CHURCH community projects are facing cuts in funding for the next year, as local authorities reduce their budgets, research published this week suggests.
False Economy, a group that campaigns against spending cuts, gained hundreds of responses from local councils to freedom-of-information requests; the responses suggest that more than 2000 charities and community groups would have their grants from councils reduced or cut completely in 2011-12.
The list of projects that, False Economy says, would have their funding cut includes services run by Christian groups and churches. For example, cuts to the Working Neighbourhoods Fund mean that the Church Leaders’ Forum in Bolton, which supports the council’s work in community cohesion, will have its funding reduced by £8000 in 2011-12. Blackburn Churches Action, which received £22,550 in funding in 2010-11, will receive nothing in 2011-12.
Two other Christian projects that will also have their grants removed completely in 2011-12 are Worth Unlimited, a youth-work agency in Birmingham, which received more than £47,119 in 2010-11, and Nene Valley Christian Family Refuge, in Northamptonshire, which was given £20,400 to help survivors of domestic violence.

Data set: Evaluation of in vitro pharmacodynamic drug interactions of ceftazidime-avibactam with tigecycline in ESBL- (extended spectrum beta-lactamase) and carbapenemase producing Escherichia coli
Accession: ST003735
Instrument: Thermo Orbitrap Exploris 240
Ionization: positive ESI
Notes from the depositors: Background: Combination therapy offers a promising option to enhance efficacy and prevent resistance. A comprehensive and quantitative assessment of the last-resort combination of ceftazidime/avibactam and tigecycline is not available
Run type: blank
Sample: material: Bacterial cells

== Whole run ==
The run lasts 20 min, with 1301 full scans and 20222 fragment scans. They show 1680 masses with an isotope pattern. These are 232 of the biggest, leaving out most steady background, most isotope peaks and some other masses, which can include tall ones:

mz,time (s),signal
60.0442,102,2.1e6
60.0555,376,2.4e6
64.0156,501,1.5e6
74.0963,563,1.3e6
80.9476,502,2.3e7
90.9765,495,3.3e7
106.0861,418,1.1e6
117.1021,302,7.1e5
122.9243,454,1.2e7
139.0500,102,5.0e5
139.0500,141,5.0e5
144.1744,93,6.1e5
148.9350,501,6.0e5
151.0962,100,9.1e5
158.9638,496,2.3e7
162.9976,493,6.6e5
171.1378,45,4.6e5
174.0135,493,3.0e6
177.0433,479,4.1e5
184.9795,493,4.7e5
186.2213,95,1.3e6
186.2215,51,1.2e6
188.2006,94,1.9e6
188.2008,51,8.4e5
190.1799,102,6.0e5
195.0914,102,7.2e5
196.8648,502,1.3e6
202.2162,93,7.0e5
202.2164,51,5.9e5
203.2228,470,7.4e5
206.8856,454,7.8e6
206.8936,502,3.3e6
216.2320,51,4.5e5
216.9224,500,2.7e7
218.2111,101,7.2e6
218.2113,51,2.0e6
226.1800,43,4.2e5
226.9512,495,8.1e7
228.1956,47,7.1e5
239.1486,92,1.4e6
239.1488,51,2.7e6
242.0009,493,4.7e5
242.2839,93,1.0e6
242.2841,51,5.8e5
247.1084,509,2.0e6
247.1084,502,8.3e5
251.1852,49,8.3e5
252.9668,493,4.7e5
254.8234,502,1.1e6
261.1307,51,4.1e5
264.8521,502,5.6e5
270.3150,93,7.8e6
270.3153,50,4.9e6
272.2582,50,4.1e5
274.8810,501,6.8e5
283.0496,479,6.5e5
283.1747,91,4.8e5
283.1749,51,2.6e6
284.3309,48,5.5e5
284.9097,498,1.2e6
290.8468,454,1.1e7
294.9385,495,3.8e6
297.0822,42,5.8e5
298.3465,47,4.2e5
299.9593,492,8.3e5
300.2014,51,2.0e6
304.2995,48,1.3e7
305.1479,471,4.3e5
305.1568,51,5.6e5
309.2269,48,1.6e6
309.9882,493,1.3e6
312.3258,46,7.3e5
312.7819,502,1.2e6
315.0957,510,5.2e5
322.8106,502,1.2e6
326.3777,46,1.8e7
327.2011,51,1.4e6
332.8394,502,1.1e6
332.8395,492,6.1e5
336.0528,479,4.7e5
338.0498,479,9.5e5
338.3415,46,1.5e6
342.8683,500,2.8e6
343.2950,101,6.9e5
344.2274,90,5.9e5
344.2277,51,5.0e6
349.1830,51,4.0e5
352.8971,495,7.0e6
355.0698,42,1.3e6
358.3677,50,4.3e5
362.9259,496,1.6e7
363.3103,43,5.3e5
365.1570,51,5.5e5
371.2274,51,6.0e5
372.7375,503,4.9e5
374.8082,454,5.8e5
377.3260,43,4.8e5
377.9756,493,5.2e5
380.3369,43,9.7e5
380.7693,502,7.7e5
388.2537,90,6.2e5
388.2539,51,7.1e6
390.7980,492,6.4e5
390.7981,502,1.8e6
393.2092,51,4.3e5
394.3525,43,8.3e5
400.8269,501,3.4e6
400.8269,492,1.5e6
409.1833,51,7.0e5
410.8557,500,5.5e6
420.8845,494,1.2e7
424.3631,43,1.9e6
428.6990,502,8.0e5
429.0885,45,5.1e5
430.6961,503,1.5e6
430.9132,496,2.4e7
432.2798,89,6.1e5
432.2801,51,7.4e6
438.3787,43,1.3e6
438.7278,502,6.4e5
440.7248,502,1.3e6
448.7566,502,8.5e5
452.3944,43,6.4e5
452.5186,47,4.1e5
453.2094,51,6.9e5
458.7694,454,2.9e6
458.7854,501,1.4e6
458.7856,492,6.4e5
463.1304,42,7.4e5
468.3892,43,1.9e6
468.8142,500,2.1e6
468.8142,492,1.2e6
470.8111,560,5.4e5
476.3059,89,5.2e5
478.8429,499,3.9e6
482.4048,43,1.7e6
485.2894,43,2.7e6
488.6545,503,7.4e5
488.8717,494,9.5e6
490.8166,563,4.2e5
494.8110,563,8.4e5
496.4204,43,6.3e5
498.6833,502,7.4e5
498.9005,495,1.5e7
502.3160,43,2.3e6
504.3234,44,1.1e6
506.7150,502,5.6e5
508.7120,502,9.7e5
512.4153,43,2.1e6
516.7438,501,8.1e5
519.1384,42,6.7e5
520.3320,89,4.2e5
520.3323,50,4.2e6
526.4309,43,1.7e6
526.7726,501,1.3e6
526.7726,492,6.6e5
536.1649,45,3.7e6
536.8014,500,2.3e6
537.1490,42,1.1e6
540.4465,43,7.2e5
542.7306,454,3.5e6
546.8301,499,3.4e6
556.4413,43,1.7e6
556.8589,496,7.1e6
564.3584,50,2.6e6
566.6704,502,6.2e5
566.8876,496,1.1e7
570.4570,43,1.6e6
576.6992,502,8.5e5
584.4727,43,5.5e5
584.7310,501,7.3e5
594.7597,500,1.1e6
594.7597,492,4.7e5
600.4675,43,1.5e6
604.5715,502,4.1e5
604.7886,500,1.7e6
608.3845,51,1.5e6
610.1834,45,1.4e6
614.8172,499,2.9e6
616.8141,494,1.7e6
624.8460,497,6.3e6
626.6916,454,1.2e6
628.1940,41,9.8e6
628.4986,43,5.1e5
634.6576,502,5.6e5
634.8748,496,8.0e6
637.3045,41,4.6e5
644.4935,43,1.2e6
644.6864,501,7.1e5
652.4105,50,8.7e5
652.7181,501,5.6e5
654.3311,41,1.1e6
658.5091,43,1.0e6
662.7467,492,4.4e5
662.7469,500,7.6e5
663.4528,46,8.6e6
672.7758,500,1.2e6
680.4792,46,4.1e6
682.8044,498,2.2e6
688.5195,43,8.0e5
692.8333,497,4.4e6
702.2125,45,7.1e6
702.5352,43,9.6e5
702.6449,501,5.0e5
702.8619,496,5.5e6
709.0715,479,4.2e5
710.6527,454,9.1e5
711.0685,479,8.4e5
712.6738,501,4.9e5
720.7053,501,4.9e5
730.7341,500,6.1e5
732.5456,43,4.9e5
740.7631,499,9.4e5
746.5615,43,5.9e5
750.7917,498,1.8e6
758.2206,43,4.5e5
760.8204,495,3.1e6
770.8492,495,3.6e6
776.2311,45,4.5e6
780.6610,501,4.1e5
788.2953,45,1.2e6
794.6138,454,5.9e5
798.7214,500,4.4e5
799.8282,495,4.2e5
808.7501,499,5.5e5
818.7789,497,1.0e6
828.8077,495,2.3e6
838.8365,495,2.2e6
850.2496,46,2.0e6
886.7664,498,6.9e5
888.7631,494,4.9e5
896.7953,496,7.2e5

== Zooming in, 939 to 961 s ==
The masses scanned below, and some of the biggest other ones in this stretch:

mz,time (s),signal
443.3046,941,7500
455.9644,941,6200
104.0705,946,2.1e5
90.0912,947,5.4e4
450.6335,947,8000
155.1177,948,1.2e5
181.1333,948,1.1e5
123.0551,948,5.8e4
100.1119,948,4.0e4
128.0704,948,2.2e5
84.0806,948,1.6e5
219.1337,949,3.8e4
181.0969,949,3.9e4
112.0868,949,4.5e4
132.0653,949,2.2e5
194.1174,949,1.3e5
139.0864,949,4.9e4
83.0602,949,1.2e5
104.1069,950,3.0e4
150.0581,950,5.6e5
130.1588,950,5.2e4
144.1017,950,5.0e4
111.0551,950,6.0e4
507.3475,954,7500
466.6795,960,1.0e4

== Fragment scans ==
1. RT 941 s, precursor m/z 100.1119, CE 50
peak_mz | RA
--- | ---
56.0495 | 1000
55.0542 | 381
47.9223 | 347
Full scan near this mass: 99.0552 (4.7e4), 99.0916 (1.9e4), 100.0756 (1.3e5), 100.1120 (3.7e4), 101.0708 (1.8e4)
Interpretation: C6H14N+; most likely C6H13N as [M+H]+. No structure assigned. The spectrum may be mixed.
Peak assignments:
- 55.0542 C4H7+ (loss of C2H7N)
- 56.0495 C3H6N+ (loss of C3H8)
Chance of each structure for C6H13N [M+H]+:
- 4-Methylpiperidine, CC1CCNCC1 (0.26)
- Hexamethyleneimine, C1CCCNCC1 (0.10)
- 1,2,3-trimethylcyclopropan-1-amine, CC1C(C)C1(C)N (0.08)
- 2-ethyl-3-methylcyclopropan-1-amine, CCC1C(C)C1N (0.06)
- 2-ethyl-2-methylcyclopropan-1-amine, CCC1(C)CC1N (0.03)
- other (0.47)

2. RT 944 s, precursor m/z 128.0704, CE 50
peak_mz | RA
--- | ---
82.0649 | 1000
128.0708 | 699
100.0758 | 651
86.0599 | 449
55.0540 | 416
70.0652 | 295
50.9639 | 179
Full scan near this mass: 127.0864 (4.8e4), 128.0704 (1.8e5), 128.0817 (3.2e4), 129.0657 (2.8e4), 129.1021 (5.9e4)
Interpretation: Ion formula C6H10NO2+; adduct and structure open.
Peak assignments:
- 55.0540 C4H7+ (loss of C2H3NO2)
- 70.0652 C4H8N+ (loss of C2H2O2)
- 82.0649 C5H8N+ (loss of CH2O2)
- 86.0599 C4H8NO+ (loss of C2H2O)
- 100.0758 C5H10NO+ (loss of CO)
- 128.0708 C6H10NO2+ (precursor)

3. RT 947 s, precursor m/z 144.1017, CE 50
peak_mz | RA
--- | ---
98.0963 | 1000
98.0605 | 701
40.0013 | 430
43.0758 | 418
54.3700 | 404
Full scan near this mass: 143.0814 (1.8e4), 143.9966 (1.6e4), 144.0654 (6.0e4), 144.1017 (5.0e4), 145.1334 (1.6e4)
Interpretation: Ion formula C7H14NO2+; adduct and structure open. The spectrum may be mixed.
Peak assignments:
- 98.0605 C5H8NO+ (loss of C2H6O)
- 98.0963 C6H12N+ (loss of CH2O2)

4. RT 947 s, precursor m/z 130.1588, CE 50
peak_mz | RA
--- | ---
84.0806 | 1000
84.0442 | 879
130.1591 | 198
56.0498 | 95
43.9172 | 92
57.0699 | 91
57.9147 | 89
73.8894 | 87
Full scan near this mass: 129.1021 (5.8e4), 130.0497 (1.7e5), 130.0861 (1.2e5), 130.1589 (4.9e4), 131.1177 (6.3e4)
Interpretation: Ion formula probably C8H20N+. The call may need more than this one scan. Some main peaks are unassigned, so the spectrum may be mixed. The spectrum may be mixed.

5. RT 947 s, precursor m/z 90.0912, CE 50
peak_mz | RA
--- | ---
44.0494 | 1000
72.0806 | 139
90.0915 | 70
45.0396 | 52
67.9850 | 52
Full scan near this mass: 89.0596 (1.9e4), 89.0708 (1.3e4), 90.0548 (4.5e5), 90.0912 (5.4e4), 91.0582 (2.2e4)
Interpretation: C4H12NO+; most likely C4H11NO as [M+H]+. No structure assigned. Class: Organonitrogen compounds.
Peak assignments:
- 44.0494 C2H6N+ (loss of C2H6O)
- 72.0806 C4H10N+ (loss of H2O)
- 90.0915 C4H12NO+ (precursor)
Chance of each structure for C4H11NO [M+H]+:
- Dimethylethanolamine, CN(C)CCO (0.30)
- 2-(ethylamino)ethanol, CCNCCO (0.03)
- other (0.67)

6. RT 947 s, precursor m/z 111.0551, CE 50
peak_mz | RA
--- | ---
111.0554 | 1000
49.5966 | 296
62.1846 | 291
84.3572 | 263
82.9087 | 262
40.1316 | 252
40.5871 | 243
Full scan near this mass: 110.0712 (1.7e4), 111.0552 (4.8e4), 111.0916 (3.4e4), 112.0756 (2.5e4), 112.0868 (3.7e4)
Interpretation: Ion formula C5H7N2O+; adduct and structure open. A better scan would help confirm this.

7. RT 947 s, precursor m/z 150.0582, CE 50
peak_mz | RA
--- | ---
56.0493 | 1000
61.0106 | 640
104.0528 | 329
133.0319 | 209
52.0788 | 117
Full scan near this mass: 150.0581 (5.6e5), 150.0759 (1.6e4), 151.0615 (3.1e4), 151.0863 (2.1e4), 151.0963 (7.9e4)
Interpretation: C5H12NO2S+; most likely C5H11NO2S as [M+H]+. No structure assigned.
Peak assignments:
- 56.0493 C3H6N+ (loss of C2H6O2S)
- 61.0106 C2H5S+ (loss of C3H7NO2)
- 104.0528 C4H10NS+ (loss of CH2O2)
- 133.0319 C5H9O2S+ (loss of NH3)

Clifford Singer, campaign director of False Economy, said: “These cuts go deep into the voluntary and community sectors. These are not just ‘nice-to-have’ groups, but organisations providing vital services for older people trying to maintain independent lives; vulnerable children; and abused women.”
Earlier this year, the Government’s Big Society agenda came under attack from Churches and charities, amid warnings that spending cuts were harming the voluntary sector (News, 11 February). The chief executive of Daylight Christian Prison Trust, the Revd Dr John Scott, said that the Big Society needed “to be backed by funding to help charities make the most of their volunteers”.
The Church Army announced last week that it would pay its staff in London the Living Wage of £8.30 an hour. Its chief executive, Mark Russell, told the Evening Standard: “We were paying what was then the going rate for housekeeping staff in the London area — around the £6 mark. You have to empower people out of poverty, and I realised we weren’t allowing our staff to do that.”